Russia’s response to the latest US sanctions is still in the process of being formed. However, the Russian state now seems to be refraining from extreme measures such as the earlier proposed introduction of criminal liability for sanctions compliance (please see our newsletter of 21 May 2018). A more moderate approach is suggested by the recent counter-measures:
(1) considerations by the State Duma to introduce administrative liability for sanctions compliance instead of criminal liability;
(2) the entering into force of a framework law for counter-measures against the United States and other “unfriendly states”;
(3) the increase of import customs duties for certain goods originating from the United States to counter increased US tariffs; and
(4) the extension of the 2014 import ban for agricultural products from the United States and the European Union.
1. Ongoing consideration of blocking legislation
The draft blocking law which was adopted on its first reading by the State Duma on 15 May 2018 proposed criminal liability of up to four years’ imprisonment for individuals who comply with foreign sanctions and thereby restrict the ordinary business operations of Russian persons. In addition, it proposed that deliberate actions by Russian citizens which facilitate the introduction of foreign sanctions shall be punishable by up to three years’ imprisonment.
While criminal liability for the facilitation of the introduction of foreign sanctions will likely become law, the initiative to introduce criminal liability for compliance with the sanctions seems to have lost support. In particular, the Russian President stated that Russia will not punish foreign partners for complying with anti-Russia sanctions – this question had been decided. Also the State Duma no longer seems to be pushing criminal liability and is now considering only the less severe form of administrative liability for sanctions compliance. To date however, no draft law for such an administrative liability has been presented. These developments indicate that any upcoming liability for sanctions compliance will likely be significantly less severe than initially proposed.
2. New framework law for counter-measures
The Federal Law No. 127-FZ “On measures (counter-measures) in response to unfriendly actions of the United States […]” entered into force on 4 June 2018. This law constitutes another basis for the Russian President to take extensive economic counter-measures against the United States and other “unfriendly states” supporting the anti-Russia sanctions. In contrast to measures according to the Federal Law No. 281-FZ “On special economic measures” of 30 December 2006 (please see item 4 below), counter-measures under this law can be unlimited in time. Import bans can be imposed for any goods originating from unfriendly states or produced by companies incorporated in these states, except for goods which are lifesaving and have no equivalent produced in Russia.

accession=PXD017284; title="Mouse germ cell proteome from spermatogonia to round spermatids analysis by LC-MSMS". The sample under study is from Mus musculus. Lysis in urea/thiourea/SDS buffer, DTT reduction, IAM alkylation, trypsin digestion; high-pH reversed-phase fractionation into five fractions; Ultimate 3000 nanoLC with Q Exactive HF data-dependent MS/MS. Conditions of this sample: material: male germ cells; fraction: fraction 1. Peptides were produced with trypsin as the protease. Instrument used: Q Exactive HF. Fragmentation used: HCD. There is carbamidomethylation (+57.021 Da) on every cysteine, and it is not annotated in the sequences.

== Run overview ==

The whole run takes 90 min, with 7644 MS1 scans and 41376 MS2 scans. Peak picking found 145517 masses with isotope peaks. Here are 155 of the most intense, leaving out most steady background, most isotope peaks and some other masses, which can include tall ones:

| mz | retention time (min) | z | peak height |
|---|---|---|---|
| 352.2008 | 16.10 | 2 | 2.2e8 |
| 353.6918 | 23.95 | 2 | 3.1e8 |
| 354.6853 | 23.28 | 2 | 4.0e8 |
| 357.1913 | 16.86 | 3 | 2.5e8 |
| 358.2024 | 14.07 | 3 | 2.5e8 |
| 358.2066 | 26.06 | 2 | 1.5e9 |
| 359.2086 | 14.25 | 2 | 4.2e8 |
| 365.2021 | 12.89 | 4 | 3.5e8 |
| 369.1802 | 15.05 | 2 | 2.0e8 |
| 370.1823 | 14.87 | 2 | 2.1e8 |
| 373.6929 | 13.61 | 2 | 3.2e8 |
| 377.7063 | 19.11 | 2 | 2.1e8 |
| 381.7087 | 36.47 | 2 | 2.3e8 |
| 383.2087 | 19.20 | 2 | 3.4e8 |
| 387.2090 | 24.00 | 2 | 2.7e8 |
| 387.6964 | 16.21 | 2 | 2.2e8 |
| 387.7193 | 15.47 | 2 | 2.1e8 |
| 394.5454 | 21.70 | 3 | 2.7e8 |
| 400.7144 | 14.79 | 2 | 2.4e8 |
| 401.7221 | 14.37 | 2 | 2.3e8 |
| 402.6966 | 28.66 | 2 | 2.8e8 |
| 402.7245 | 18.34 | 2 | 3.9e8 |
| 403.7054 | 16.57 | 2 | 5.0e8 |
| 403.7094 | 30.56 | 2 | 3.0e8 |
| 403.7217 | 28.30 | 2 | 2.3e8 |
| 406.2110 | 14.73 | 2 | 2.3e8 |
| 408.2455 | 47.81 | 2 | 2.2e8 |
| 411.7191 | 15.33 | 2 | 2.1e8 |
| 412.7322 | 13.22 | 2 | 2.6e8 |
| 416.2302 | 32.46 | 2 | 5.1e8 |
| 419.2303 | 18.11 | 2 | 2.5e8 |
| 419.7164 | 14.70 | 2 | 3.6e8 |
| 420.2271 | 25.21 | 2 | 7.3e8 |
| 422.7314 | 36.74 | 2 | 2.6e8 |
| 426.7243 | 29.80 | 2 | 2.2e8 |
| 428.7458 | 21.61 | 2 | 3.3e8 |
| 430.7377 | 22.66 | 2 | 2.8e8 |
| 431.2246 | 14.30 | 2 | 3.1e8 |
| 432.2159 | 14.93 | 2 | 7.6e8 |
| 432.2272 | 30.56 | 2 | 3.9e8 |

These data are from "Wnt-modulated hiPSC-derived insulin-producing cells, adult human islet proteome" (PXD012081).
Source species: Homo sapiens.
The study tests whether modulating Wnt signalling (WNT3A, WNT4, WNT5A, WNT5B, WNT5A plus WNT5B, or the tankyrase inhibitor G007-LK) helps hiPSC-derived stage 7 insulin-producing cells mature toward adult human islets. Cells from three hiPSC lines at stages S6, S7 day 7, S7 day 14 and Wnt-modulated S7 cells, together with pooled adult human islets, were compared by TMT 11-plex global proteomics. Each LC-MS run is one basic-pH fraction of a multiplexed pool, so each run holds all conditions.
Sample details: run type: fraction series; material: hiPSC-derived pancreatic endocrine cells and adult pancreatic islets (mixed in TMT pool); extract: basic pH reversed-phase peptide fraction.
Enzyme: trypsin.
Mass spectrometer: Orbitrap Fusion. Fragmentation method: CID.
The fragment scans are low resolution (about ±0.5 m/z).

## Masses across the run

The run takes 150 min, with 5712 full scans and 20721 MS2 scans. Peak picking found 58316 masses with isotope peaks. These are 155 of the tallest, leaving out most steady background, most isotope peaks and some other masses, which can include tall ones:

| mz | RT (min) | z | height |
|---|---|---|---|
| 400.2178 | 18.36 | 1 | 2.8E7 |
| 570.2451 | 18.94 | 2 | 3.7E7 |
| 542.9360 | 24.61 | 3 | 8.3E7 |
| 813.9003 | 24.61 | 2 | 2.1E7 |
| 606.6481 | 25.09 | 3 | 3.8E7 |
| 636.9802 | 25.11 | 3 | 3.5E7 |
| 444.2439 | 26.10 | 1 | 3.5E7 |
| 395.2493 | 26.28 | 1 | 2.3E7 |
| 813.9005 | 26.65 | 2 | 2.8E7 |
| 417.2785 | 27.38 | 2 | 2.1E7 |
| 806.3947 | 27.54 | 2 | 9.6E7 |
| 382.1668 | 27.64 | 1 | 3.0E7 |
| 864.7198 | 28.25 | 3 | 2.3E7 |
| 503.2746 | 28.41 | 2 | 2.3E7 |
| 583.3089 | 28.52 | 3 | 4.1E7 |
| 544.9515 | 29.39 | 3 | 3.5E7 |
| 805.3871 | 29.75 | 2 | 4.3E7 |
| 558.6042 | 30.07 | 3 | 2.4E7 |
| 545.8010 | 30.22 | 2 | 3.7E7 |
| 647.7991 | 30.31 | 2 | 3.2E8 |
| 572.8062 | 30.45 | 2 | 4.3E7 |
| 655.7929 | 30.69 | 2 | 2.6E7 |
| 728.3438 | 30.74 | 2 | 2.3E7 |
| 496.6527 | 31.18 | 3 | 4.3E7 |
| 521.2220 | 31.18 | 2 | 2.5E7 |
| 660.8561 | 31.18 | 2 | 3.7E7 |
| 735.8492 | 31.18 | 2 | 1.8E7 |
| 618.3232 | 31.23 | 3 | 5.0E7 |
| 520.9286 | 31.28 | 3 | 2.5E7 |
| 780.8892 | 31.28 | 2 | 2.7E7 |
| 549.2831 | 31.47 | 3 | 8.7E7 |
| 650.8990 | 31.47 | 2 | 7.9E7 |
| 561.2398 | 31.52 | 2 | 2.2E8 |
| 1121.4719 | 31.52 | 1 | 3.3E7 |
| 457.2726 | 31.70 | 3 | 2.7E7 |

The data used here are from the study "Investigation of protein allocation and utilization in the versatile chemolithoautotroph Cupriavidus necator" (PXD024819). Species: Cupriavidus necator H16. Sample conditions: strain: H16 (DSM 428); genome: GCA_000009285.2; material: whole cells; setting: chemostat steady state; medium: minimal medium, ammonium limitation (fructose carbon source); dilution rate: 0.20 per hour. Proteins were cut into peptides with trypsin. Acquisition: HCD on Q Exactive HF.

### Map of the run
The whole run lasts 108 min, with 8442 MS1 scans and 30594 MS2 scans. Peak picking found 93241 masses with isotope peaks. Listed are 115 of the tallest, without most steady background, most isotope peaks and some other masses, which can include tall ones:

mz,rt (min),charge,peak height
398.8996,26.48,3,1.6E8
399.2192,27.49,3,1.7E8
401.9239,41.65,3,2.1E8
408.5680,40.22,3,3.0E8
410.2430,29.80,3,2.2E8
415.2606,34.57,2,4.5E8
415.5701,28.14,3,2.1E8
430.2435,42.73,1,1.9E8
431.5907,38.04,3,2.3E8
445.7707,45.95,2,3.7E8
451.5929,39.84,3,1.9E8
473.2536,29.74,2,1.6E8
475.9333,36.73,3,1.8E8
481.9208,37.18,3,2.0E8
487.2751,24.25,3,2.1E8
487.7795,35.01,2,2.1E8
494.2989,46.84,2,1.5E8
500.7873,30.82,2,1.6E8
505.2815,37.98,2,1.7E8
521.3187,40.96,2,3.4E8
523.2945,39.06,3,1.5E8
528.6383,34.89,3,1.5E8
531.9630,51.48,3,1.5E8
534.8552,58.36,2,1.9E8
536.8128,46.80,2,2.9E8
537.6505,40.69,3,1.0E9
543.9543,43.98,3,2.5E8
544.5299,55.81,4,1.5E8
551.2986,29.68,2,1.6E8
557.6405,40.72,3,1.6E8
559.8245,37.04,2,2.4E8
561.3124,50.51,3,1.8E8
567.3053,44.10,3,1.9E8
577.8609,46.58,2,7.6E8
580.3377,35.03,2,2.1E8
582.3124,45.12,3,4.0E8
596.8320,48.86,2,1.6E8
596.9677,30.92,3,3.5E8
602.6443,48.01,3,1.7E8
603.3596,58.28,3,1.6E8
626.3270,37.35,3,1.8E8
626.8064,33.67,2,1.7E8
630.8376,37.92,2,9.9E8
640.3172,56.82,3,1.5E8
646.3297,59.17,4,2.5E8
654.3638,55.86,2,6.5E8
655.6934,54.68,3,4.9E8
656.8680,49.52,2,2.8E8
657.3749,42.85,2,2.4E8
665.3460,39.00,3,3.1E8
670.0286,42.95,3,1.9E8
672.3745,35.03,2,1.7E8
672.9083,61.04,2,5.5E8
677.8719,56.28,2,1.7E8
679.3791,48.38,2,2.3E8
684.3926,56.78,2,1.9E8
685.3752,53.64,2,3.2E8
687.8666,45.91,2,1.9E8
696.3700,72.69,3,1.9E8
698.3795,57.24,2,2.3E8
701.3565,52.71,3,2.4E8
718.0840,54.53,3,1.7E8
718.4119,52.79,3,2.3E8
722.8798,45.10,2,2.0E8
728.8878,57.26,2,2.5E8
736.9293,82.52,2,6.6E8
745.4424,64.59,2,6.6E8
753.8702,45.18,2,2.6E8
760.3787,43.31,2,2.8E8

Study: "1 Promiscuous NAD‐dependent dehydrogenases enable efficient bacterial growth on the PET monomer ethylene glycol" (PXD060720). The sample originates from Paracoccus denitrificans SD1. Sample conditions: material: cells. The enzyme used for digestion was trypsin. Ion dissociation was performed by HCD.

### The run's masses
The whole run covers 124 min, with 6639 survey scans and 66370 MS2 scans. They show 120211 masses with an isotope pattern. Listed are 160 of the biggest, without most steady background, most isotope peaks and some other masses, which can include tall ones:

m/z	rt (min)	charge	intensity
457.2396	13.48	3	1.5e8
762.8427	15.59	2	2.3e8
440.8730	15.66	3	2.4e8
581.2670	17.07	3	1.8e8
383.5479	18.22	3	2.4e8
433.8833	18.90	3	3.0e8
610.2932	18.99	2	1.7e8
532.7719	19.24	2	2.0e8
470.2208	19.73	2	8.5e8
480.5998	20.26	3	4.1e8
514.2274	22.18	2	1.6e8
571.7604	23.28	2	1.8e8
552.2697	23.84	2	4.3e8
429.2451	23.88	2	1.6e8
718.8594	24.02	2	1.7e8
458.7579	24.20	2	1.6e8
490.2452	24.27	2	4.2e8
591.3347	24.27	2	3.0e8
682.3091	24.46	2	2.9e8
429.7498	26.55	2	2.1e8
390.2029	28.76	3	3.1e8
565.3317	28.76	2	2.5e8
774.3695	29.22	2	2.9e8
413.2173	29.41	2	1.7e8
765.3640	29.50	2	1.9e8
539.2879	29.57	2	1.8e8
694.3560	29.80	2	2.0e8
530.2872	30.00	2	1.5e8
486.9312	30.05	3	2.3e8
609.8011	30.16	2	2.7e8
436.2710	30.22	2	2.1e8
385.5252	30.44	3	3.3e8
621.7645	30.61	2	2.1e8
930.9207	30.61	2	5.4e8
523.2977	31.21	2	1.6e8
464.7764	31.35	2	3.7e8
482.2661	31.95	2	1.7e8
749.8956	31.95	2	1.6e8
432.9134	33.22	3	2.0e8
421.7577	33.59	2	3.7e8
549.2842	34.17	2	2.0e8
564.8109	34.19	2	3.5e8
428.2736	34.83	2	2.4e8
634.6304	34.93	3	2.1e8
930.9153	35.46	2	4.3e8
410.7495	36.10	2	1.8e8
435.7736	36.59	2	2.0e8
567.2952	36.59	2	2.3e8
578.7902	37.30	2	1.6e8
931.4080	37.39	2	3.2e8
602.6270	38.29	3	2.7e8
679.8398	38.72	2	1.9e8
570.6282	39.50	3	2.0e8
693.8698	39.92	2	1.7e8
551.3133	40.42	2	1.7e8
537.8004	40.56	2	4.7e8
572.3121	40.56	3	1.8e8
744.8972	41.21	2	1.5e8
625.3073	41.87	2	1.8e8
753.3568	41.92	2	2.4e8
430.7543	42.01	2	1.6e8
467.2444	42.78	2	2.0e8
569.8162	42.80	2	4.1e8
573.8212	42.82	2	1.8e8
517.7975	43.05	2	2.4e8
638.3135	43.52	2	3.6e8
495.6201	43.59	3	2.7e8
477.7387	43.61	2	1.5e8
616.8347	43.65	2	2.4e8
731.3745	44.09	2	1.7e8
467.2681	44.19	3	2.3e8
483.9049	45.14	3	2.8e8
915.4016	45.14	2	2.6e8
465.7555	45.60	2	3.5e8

The taking of any counter-measures is still at the sole discretion of the Russian President. However, counter-measures under this law have to date neither been taken nor proposed.
3. Increase of import duties on certain US goods
Governmental Order No. 788 of 6 July 2018 increased the import customs duties for certain types of goods originating from the United States to rates ranging from 25% to 40%. These types of goods include means of transport for the carriage of goods, road construction machinery, oil and gas equipment, metal processing and rock-drilling equipment as well as optical fibre. The new import customs duties will apply from 6 August 2018.
This measure is intended to counter the increase of US import tariffs on steel (to 25%) and aluminium (to 10%) originating from Russia and other states, which has already been in effect since 23 March 2018. It is therefore not a counter-measure under the new framework law (please see item 2 above), but a measure based on the principles of the World Trade Organisation (WTO), the Treaty on the Eurasian Customs Union and Federal Law No. 164-FZ “On the fundamentals of state regulation of foreign trade activity”.
4. Extension of import ban for agricultural products
Based on Presidential Decree No. 420 of 12 July 2018 and Governmental Order No. 816 of the same date, the import ban for agricultural products, raw materials and food from the United States, Member States of the European Union and other states supporting the anti-Russia sanctions has been extended for the time period from 1 January to 31 December 2019.
This import ban was initially imposed on 7 August 2014 for one year and has since then been regularly extended. It is based on Federal Law No. 281-FZ “On special economic measures” of 30 December 2006 which authorises the Russian President to take temporary measures to respond to unfriendly actions of foreign states which threaten the interests of the Russian Federation.